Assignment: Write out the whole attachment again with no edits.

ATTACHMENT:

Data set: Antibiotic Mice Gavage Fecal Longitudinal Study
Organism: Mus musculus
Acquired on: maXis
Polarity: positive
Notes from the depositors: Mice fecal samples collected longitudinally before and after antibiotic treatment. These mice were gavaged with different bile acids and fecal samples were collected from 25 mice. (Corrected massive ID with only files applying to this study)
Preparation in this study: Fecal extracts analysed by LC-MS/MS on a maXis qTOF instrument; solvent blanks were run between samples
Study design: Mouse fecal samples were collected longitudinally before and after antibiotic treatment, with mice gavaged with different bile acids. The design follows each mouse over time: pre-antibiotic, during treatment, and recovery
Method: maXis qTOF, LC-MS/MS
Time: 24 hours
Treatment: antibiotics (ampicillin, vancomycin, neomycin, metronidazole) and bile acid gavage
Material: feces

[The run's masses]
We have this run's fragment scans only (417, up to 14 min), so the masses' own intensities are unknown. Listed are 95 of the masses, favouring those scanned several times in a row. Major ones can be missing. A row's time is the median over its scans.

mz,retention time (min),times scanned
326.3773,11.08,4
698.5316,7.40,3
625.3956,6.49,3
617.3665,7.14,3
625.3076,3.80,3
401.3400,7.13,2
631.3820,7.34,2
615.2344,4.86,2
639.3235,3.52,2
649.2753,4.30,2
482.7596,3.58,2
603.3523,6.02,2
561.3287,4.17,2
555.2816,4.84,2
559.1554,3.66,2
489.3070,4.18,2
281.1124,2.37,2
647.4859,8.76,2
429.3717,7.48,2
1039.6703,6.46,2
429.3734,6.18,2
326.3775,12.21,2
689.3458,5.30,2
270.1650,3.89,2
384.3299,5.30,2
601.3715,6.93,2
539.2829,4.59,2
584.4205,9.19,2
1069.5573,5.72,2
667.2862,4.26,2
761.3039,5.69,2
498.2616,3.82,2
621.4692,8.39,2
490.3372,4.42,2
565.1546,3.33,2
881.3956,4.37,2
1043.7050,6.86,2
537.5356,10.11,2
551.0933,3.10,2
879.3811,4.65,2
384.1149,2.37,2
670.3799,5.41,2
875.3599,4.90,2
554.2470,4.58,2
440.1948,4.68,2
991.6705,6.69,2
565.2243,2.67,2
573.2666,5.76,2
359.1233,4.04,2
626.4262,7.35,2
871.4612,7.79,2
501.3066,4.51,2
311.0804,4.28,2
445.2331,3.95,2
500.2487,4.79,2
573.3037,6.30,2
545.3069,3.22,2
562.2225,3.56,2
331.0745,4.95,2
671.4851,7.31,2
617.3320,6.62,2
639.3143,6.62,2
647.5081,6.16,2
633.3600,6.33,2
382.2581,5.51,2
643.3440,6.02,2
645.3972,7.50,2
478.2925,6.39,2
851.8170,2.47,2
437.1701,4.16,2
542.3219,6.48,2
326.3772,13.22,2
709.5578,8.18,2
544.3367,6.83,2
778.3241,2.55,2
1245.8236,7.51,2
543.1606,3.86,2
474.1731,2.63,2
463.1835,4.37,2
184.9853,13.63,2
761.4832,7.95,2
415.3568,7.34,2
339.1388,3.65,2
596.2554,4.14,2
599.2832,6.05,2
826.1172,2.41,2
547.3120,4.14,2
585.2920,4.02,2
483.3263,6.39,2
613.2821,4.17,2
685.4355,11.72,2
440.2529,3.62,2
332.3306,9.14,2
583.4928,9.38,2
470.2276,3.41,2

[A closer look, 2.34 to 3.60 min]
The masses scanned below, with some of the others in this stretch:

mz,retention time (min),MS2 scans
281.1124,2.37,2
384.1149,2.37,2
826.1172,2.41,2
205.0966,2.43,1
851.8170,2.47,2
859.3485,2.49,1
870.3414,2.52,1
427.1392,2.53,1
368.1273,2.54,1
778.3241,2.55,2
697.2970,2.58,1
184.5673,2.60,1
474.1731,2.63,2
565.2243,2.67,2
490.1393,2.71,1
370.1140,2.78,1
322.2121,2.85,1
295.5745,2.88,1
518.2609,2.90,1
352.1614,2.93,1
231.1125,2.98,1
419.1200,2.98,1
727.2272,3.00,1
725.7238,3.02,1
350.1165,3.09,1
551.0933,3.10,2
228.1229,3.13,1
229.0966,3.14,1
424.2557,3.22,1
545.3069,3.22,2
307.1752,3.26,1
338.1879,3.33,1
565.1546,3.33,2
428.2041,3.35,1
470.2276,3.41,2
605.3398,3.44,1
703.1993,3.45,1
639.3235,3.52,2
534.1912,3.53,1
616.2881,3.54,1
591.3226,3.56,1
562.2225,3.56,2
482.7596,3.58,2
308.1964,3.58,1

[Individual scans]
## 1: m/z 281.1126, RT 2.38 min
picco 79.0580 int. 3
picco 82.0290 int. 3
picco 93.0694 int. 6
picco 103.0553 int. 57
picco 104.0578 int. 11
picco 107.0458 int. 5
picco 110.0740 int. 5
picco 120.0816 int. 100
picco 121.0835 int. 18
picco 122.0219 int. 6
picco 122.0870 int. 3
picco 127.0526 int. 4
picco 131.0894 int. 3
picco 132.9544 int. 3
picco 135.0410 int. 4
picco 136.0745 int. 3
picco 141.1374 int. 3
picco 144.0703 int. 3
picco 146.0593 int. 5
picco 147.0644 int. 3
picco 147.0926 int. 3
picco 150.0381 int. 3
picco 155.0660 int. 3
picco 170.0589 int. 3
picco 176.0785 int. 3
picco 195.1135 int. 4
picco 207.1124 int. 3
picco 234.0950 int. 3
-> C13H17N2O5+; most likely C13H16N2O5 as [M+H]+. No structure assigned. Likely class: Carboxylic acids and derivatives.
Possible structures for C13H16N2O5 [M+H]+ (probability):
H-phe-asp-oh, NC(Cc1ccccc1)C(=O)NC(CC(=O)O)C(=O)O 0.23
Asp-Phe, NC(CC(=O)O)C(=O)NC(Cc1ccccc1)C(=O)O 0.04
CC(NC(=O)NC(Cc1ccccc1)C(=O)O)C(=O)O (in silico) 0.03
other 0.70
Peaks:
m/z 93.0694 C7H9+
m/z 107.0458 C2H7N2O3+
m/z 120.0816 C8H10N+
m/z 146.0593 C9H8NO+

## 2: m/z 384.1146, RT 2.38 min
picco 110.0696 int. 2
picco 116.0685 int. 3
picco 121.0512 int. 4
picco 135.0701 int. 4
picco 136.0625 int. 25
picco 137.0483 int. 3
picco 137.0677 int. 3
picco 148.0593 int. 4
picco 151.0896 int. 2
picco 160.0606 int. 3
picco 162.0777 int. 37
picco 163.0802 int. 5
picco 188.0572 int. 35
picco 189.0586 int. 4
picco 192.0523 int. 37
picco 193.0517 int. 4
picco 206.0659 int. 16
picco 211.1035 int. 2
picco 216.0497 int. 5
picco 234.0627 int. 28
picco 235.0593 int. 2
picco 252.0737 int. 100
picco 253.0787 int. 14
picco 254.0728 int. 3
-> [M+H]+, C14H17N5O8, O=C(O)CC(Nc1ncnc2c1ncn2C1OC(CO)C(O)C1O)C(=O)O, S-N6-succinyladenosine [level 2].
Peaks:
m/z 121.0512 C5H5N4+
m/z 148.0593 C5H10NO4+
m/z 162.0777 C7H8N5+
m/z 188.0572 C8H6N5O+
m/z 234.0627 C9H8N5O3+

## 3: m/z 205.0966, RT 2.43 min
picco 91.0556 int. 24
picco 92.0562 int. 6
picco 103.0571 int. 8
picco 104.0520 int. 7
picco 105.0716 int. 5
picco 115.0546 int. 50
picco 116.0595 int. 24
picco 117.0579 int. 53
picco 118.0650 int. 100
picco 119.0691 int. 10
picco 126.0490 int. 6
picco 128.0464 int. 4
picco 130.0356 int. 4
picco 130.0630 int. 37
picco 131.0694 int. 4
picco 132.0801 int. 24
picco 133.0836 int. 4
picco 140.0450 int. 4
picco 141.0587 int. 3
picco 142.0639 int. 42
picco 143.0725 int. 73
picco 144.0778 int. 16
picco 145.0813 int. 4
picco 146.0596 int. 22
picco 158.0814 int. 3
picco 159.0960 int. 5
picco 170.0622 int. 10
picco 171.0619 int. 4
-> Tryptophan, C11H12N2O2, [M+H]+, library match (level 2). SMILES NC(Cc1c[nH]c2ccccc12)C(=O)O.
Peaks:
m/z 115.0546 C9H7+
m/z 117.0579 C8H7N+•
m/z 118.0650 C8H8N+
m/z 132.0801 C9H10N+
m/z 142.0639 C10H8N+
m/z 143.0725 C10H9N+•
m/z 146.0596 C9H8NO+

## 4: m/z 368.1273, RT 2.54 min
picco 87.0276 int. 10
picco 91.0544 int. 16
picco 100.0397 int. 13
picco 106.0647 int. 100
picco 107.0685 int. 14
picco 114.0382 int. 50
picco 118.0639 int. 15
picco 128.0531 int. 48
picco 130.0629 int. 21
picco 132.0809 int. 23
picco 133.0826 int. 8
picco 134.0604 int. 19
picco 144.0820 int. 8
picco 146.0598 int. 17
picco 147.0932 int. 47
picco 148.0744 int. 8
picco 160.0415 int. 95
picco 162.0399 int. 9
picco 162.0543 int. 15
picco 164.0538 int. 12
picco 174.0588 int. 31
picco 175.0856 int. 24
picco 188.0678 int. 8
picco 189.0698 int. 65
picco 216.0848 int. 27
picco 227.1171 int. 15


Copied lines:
Data set: Antibiotic Mice Gavage Fecal Longitudinal Study
Organism: Mus musculus
Acquired on: maXis
Polarity: positive
Notes from the depositors: Mice fecal samples collected longitudinally before and after antibiotic treatment. These mice were gavaged with different bile acids and fecal samples were collected from 25 mice. (Corrected massive ID with only files applying to this study)
Preparation in this study: Fecal extracts analysed by LC-MS/MS on a maXis qTOF instrument; solvent blanks were run between samples
Study design: Mouse fecal samples were collected longitudinally before and after antibiotic treatment, with mice gavaged with different bile acids. The design follows each mouse over time: pre-antibiotic, during treatment, and recovery
Method: maXis qTOF, LC-MS/MS
Time: 24 hours
Treatment: antibiotics (ampicillin, vancomycin, neomycin, metronidazole) and bile acid gavage
Material: feces

[The run's masses]
We have this run's fragment scans only (417, up to 14 min), so the masses' own intensities are unknown. Listed are 95 of the masses, favouring those scanned several times in a row. Major ones can be missing. A row's time is the median over its scans.

mz,retention time (min),times scanned
326.3773,11.08,4
698.5316,7.40,3
625.3956,6.49,3
617.3665,7.14,3
625.3076,3.80,3
401.3400,7.13,2
631.3820,7.34,2
615.2344,4.86,2
639.3235,3.52,2
649.2753,4.30,2
482.7596,3.58,2
603.3523,6.02,2
561.3287,4.17,2
555.2816,4.84,2
559.1554,3.66,2
489.3070,4.18,2
281.1124,2.37,2
647.4859,8.76,2
429.3717,7.48,2
1039.6703,6.46,2
429.3734,6.18,2
326.3775,12.21,2
689.3458,5.30,2
270.1650,3.89,2
384.3299,5.30,2
601.3715,6.93,2
539.2829,4.59,2
584.4205,9.19,2
1069.5573,5.72,2
667.2862,4.26,2
761.3039,5.69,2
498.2616,3.82,2
621.4692,8.39,2
490.3372,4.42,2
565.1546,3.33,2
881.3956,4.37,2
1043.7050,6.86,2
537.5356,10.11,2
551.0933,3.10,2
879.3811,4.65,2
384.1149,2.37,2
670.3799,5.41,2
875.3599,4.90,2
554.2470,4.58,2
440.1948,4.68,2
991.6705,6.69,2
565.2243,2.67,2
573.2666,5.76,2
359.1233,4.04,2
626.4262,7.35,2
871.4612,7.79,2
501.3066,4.51,2
311.0804,4.28,2
445.2331,3.95,2
500.2487,4.79,2
573.3037,6.30,2
545.3069,3.22,2
562.2225,3.56,2
331.0745,4.95,2
671.4851,7.31,2
617.3320,6.62,2
639.3143,6.62,2
647.5081,6.16,2
633.3600,6.33,2
382.2581,5.51,2
643.3440,6.02,2
645.3972,7.50,2
478.2925,6.39,2
851.8170,2.47,2
437.1701,4.16,2
542.3219,6.48,2
326.3772,13.22,2
709.5578,8.18,2
544.3367,6.83,2
778.3241,2.55,2
1245.8236,7.51,2
543.1606,3.86,2
474.1731,2.63,2
463.1835,4.37,2
184.9853,13.63,2
761.4832,7.95,2
415.3568,7.34,2
339.1388,3.65,2
596.2554,4.14,2
599.2832,6.05,2
826.1172,2.41,2
547.3120,4.14,2
585.2920,4.02,2
483.3263,6.39,2
613.2821,4.17,2
685.4355,11.72,2
440.2529,3.62,2
332.3306,9.14,2
583.4928,9.38,2
470.2276,3.41,2

[A closer look, 2.34 to 3.60 min]
The masses scanned below, with some of the others in this stretch:

mz,retention time (min),MS2 scans
281.1124,2.37,2
384.1149,2.37,2
826.1172,2.41,2
205.0966,2.43,1
851.8170,2.47,2
859.3485,2.49,1
870.3414,2.52,1
427.1392,2.53,1
368.1273,2.54,1
778.3241,2.55,2
697.2970,2.58,1
184.5673,2.60,1
474.1731,2.63,2
565.2243,2.67,2
490.1393,2.71,1
370.1140,2.78,1
322.2121,2.85,1
295.5745,2.88,1
518.2609,2.90,1
352.1614,2.93,1
231.1125,2.98,1
419.1200,2.98,1
727.2272,3.00,1
725.7238,3.02,1
350.1165,3.09,1
551.0933,3.10,2
228.1229,3.13,1
229.0966,3.14,1
424.2557,3.22,1
545.3069,3.22,2
307.1752,3.26,1
338.1879,3.33,1
565.1546,3.33,2
428.2041,3.35,1
470.2276,3.41,2
605.3398,3.44,1
703.1993,3.45,1
639.3235,3.52,2
534.1912,3.53,1
616.2881,3.54,1
591.3226,3.56,1
562.2225,3.56,2
482.7596,3.58,2
308.1964,3.58,1

[Individual scans]
## 1: m/z 281.1126, RT 2.38 min
picco 79.0580 int. 3
picco 82.0290 int. 3
picco 93.0694 int. 6
picco 103.0553 int. 57
picco 104.0578 int. 11
picco 107.0458 int. 5
picco 110.0740 int. 5
picco 120.0816 int. 100
picco 121.0835 int. 18
picco 122.0219 int. 6
picco 122.0870 int. 3
picco 127.0526 int. 4
picco 131.0894 int. 3
picco 132.9544 int. 3
picco 135.0410 int. 4
picco 136.0745 int. 3
picco 141.1374 int. 3
picco 144.0703 int. 3
picco 146.0593 int. 5
picco 147.0644 int. 3
picco 147.0926 int. 3
picco 150.0381 int. 3
picco 155.0660 int. 3
picco 170.0589 int. 3
picco 176.0785 int. 3
picco 195.1135 int. 4
picco 207.1124 int. 3
picco 234.0950 int. 3
-> C13H17N2O5+; most likely C13H16N2O5 as [M+H]+. No structure assigned. Likely class: Carboxylic acids and derivatives.
Possible structures for C13H16N2O5 [M+H]+ (probability):
H-phe-asp-oh, NC(Cc1ccccc1)C(=O)NC(CC(=O)O)C(=O)O 0.23
Asp-Phe, NC(CC(=O)O)C(=O)NC(Cc1ccccc1)C(=O)O 0.04
CC(NC(=O)NC(Cc1ccccc1)C(=O)O)C(=O)O (in silico) 0.03
other 0.70
Peaks:
m/z 93.0694 C7H9+
m/z 107.0458 C2H7N2O3+
m/z 120.0816 C8H10N+
m/z 146.0593 C9H8NO+

## 2: m/z 384.1146, RT 2.38 min
picco 110.0696 int. 2
picco 116.0685 int. 3
picco 121.0512 int. 4
picco 135.0701 int. 4
picco 136.0625 int. 25
picco 137.0483 int. 3
picco 137.0677 int. 3
picco 148.0593 int. 4
picco 151.0896 int. 2
picco 160.0606 int. 3
picco 162.0777 int. 37
picco 163.0802 int. 5
picco 188.0572 int. 35
picco 189.0586 int. 4
picco 192.0523 int. 37
picco 193.0517 int. 4
picco 206.0659 int. 16
picco 211.1035 int. 2
picco 216.0497 int. 5
picco 234.0627 int. 28
picco 235.0593 int. 2
picco 252.0737 int. 100
picco 253.0787 int. 14
picco 254.0728 int. 3
-> [M+H]+, C14H17N5O8, O=C(O)CC(Nc1ncnc2c1ncn2C1OC(CO)C(O)C1O)C(=O)O, S-N6-succinyladenosine [level 2].
Peaks:
m/z 121.0512 C5H5N4+
m/z 148.0593 C5H10NO4+
m/z 162.0777 C7H8N5+
m/z 188.0572 C8H6N5O+
m/z 234.0627 C9H8N5O3+

## 3: m/z 205.0966, RT 2.43 min
picco 91.0556 int. 24
picco 92.0562 int. 6
picco 103.0571 int. 8
picco 104.0520 int. 7
picco 105.0716 int. 5
picco 115.0546 int. 50
picco 116.0595 int. 24
picco 117.0579 int. 53
picco 118.0650 int. 100
picco 119.0691 int. 10
picco 126.0490 int. 6
picco 128.0464 int. 4
picco 130.0356 int. 4
picco 130.0630 int. 37
picco 131.0694 int. 4
picco 132.0801 int. 24
picco 133.0836 int. 4
picco 140.0450 int. 4
picco 141.0587 int. 3
picco 142.0639 int. 42
picco 143.0725 int. 73
picco 144.0778 int. 16
picco 145.0813 int. 4
picco 146.0596 int. 22
picco 158.0814 int. 3
picco 159.0960 int. 5
picco 170.0622 int. 10
picco 171.0619 int. 4
-> Tryptophan, C11H12N2O2, [M+H]+, library match (level 2). SMILES NC(Cc1c[nH]c2ccccc12)C(=O)O.
Peaks:
m/z 115.0546 C9H7+
m/z 117.0579 C8H7N+•
m/z 118.0650 C8H8N+
m/z 132.0801 C9H10N+
m/z 142.0639 C10H8N+
m/z 143.0725 C10H9N+•
m/z 146.0596 C9H8NO+

## 4: m/z 368.1273, RT 2.54 min
picco 87.0276 int. 10
picco 91.0544 int. 16
picco 100.0397 int. 13
picco 106.0647 int. 100
picco 107.0685 int. 14
picco 114.0382 int. 50
picco 118.0639 int. 15
picco 128.0531 int. 48
picco 130.0629 int. 21
picco 132.0809 int. 23
picco 133.0826 int. 8
picco 134.0604 int. 19
picco 144.0820 int. 8
picco 146.0598 int. 17
picco 147.0932 int. 47
picco 148.0744 int. 8
picco 160.0415 int. 95
picco 162.0399 int. 9
picco 162.0543 int. 15
picco 164.0538 int. 12
picco 174.0588 int. 31
picco 175.0856 int. 24
picco 188.0678 int. 8
picco 189.0698 int. 65
picco 216.0848 int. 27
picco 227.1171 int. 15